These expressions were special, and, when used, were limited to. that case. They happen to define accurately the operation of the estoppel in the" case at bar on the questions of novelty, utility, patentable invention, anticipatory matter, and the state of the art; and they leave for our consideration none of these, except the state of the art, and anticipatory matter as a part of the state of the art, and these only as bearing on the construction of the patent. We do not understand that these propositions are contested by the respondents below, now the appellees; yet we have deemed it necessary to state them at length, in order that we may accurately consider the effect which the patent in question has as between the parties to this suit. 'We also refer, in this connection, to Clark v. Adie, L. R. 2. App. Cas. 423; Trotman v. Wood, 16,C. B. (N. S.) 479; Crosthwaite v. Steel, 6 R. P. C. 190; Ashworth v. Roberts, 9 R. P. C. 309. 'Applying these principles, and construing the patent in suit in the light of the art, we concur in the conclusion of the circuit court, for the reasons stated in the opinion filed in that court. Decree of the circuit court affirmed.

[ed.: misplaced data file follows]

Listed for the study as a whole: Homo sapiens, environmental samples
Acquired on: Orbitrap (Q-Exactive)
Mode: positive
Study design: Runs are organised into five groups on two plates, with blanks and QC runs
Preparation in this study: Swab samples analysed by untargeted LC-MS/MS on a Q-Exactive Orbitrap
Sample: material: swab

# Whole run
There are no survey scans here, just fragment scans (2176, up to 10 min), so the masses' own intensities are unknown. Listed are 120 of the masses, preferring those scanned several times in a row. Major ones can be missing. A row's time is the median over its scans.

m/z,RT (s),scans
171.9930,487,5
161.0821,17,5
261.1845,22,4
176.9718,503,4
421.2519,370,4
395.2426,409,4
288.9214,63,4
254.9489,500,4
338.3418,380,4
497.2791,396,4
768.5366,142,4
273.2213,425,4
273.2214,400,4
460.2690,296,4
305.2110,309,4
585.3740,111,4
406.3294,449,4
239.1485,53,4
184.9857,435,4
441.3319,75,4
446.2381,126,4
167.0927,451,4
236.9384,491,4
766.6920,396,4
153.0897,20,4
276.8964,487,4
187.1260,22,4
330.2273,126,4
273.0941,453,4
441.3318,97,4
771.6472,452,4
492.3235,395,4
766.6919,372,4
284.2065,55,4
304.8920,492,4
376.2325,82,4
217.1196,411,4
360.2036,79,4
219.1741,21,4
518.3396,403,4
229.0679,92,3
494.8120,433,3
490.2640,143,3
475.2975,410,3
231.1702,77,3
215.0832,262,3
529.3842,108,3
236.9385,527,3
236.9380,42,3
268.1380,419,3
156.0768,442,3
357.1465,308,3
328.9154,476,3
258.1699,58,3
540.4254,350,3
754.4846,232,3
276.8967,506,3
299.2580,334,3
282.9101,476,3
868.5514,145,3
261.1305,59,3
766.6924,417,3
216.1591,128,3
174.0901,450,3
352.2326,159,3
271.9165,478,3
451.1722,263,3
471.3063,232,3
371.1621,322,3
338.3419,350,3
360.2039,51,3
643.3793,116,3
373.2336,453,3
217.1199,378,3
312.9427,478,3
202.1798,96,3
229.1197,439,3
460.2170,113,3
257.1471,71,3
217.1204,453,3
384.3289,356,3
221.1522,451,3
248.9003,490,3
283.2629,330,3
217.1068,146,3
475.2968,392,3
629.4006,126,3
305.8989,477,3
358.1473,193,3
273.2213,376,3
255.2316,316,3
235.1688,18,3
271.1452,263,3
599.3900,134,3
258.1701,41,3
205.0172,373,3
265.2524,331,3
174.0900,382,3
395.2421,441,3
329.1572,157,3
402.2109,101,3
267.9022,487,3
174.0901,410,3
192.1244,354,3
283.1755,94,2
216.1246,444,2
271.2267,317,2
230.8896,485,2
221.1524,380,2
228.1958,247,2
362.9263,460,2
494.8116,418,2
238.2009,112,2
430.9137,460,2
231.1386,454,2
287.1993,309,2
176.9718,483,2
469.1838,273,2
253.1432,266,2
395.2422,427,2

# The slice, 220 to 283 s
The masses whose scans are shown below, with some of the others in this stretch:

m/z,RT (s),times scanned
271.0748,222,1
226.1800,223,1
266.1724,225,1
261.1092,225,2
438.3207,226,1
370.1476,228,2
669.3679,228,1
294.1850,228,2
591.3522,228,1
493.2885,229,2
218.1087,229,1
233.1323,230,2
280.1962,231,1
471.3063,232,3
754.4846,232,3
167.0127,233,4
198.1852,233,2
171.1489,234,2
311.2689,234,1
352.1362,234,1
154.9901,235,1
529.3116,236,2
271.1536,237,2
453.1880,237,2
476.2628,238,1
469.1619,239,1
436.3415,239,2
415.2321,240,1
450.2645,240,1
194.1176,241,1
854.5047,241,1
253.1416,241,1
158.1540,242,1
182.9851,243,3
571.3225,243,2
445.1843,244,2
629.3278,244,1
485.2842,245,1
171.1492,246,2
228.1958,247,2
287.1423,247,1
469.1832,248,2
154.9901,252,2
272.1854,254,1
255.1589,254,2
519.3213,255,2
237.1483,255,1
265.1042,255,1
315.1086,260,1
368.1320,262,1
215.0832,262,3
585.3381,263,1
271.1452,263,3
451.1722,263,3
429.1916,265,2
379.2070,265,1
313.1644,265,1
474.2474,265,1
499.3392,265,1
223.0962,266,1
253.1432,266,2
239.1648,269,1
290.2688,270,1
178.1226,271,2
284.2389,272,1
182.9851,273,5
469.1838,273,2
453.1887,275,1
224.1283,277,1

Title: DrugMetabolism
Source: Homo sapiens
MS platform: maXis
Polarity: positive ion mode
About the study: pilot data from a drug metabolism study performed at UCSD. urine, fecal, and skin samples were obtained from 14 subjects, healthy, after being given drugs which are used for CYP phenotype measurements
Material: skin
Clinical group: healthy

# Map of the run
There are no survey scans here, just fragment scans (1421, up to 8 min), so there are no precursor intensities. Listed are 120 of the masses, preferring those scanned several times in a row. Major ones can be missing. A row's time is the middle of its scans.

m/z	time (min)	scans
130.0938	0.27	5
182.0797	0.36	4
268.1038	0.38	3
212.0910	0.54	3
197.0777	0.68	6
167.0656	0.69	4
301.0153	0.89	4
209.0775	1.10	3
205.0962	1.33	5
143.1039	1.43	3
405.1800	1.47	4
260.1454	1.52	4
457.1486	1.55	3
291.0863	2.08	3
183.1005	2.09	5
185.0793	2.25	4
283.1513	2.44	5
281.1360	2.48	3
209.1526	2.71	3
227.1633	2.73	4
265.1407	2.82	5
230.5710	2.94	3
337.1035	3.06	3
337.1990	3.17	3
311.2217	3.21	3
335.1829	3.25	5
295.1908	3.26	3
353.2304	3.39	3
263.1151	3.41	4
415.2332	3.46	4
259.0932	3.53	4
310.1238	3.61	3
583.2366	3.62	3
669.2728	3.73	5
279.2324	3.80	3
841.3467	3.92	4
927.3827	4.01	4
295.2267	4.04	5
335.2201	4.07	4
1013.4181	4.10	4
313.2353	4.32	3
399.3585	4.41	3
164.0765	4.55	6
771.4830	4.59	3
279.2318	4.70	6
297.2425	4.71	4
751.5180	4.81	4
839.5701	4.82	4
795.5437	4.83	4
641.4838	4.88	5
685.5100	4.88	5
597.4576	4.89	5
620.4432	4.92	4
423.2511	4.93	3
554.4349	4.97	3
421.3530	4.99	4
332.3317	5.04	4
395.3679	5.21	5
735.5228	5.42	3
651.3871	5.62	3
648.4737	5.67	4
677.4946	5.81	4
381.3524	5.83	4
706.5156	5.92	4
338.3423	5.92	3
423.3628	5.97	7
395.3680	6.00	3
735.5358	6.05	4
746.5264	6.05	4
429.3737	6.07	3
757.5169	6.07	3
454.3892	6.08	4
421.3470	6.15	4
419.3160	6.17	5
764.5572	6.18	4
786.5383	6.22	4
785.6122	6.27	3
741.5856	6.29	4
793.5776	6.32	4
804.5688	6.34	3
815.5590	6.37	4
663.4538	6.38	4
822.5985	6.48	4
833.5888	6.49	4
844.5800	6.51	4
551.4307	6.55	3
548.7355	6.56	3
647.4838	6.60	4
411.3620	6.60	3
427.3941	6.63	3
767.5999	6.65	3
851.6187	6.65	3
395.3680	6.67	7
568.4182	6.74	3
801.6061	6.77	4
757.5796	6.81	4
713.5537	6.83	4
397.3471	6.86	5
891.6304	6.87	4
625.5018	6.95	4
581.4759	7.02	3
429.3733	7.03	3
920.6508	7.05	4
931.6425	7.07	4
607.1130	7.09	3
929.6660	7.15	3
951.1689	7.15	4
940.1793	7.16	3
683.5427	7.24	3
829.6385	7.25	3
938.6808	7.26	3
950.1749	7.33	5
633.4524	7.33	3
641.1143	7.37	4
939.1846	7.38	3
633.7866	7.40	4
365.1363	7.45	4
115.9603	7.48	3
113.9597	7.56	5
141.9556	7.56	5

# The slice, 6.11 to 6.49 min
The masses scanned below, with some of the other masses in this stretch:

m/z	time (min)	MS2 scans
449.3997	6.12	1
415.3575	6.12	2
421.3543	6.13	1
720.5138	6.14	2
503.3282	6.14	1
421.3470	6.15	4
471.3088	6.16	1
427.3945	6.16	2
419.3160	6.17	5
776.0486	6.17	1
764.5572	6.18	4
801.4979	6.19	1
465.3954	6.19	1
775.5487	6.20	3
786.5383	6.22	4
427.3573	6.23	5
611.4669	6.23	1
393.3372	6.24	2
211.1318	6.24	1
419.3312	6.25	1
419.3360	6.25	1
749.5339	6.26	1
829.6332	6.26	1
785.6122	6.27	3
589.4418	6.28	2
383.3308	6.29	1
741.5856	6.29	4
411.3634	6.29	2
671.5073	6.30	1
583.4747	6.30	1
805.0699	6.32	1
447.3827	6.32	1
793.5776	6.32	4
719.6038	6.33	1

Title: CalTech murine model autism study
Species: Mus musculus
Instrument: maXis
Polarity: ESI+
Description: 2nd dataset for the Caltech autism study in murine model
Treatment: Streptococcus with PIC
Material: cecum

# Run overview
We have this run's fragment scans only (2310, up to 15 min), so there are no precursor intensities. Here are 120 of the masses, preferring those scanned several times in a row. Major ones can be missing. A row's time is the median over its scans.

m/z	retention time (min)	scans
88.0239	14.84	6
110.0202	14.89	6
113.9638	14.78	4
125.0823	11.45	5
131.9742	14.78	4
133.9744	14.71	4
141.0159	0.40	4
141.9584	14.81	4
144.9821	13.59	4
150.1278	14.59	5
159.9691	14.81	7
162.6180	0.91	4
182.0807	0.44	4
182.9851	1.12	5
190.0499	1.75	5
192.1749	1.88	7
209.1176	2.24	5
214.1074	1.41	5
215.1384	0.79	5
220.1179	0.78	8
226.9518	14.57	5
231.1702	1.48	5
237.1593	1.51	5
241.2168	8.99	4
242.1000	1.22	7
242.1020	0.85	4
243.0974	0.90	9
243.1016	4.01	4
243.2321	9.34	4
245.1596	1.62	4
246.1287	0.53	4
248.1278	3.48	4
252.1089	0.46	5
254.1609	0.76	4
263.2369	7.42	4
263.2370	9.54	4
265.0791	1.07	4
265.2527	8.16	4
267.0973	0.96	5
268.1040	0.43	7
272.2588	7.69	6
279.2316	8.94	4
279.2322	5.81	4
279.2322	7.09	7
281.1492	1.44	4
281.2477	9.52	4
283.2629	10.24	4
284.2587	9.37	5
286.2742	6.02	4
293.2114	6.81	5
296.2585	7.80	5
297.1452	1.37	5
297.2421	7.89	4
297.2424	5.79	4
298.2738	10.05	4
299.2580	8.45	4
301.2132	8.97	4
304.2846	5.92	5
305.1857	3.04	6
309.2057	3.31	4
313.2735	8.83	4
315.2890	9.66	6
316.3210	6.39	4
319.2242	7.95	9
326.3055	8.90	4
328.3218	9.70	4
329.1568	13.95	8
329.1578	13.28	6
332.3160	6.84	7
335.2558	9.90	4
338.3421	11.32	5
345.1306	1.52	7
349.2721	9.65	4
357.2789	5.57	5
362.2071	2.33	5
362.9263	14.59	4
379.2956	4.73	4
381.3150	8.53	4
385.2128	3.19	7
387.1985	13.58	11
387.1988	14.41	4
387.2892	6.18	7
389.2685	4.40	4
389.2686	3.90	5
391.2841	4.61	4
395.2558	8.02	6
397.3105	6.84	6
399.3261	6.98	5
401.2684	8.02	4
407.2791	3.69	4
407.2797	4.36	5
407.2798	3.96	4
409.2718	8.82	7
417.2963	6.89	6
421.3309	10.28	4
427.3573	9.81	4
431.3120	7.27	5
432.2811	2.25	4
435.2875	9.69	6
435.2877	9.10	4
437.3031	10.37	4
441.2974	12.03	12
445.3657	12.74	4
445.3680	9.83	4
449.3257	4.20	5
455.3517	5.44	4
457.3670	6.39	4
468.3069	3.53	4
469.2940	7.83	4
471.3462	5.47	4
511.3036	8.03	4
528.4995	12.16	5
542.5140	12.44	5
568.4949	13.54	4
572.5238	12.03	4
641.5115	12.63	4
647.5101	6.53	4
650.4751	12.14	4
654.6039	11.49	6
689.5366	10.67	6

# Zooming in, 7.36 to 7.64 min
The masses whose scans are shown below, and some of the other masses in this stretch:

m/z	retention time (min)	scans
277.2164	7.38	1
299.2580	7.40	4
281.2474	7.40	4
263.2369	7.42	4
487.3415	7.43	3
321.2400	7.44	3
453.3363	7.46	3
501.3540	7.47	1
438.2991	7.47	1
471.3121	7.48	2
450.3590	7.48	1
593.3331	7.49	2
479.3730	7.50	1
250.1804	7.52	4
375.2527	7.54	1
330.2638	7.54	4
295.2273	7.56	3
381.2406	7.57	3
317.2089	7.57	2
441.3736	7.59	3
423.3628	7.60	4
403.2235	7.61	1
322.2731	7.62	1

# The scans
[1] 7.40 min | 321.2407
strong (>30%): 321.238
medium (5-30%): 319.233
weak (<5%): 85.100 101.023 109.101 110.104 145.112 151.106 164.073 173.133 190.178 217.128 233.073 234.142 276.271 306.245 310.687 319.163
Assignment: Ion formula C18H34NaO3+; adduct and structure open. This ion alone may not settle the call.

WOODWARD et at v. BOSTON LASTING MACH. CO.
(Circuit Court of Appeals, First Circuit. No. 61. 1.
June 23, 1894.)
The estoppel of a patentee, who has assigned his patent, to set up its invalidity as a defense to a suit against him by the assignee for infringement, is not waived by the assignee failing to anticipate such defense in his bllI, or to except to the answer setting it up, and the court will give effect to the estoppel although the parties did not wish to raise it. 2. ApPEAL-DECISION-RESERVING LEAVE TO Frr,E Err,I, OF REVIEW. 'Vhere a decree is affirmed on an issue not anticipated by appellants, which the parties did not intend to raise, and which appellants suggest
PATENTS-AsSIGNMENT-EsTOPPEL OF ASSIGNOR-WAIVER.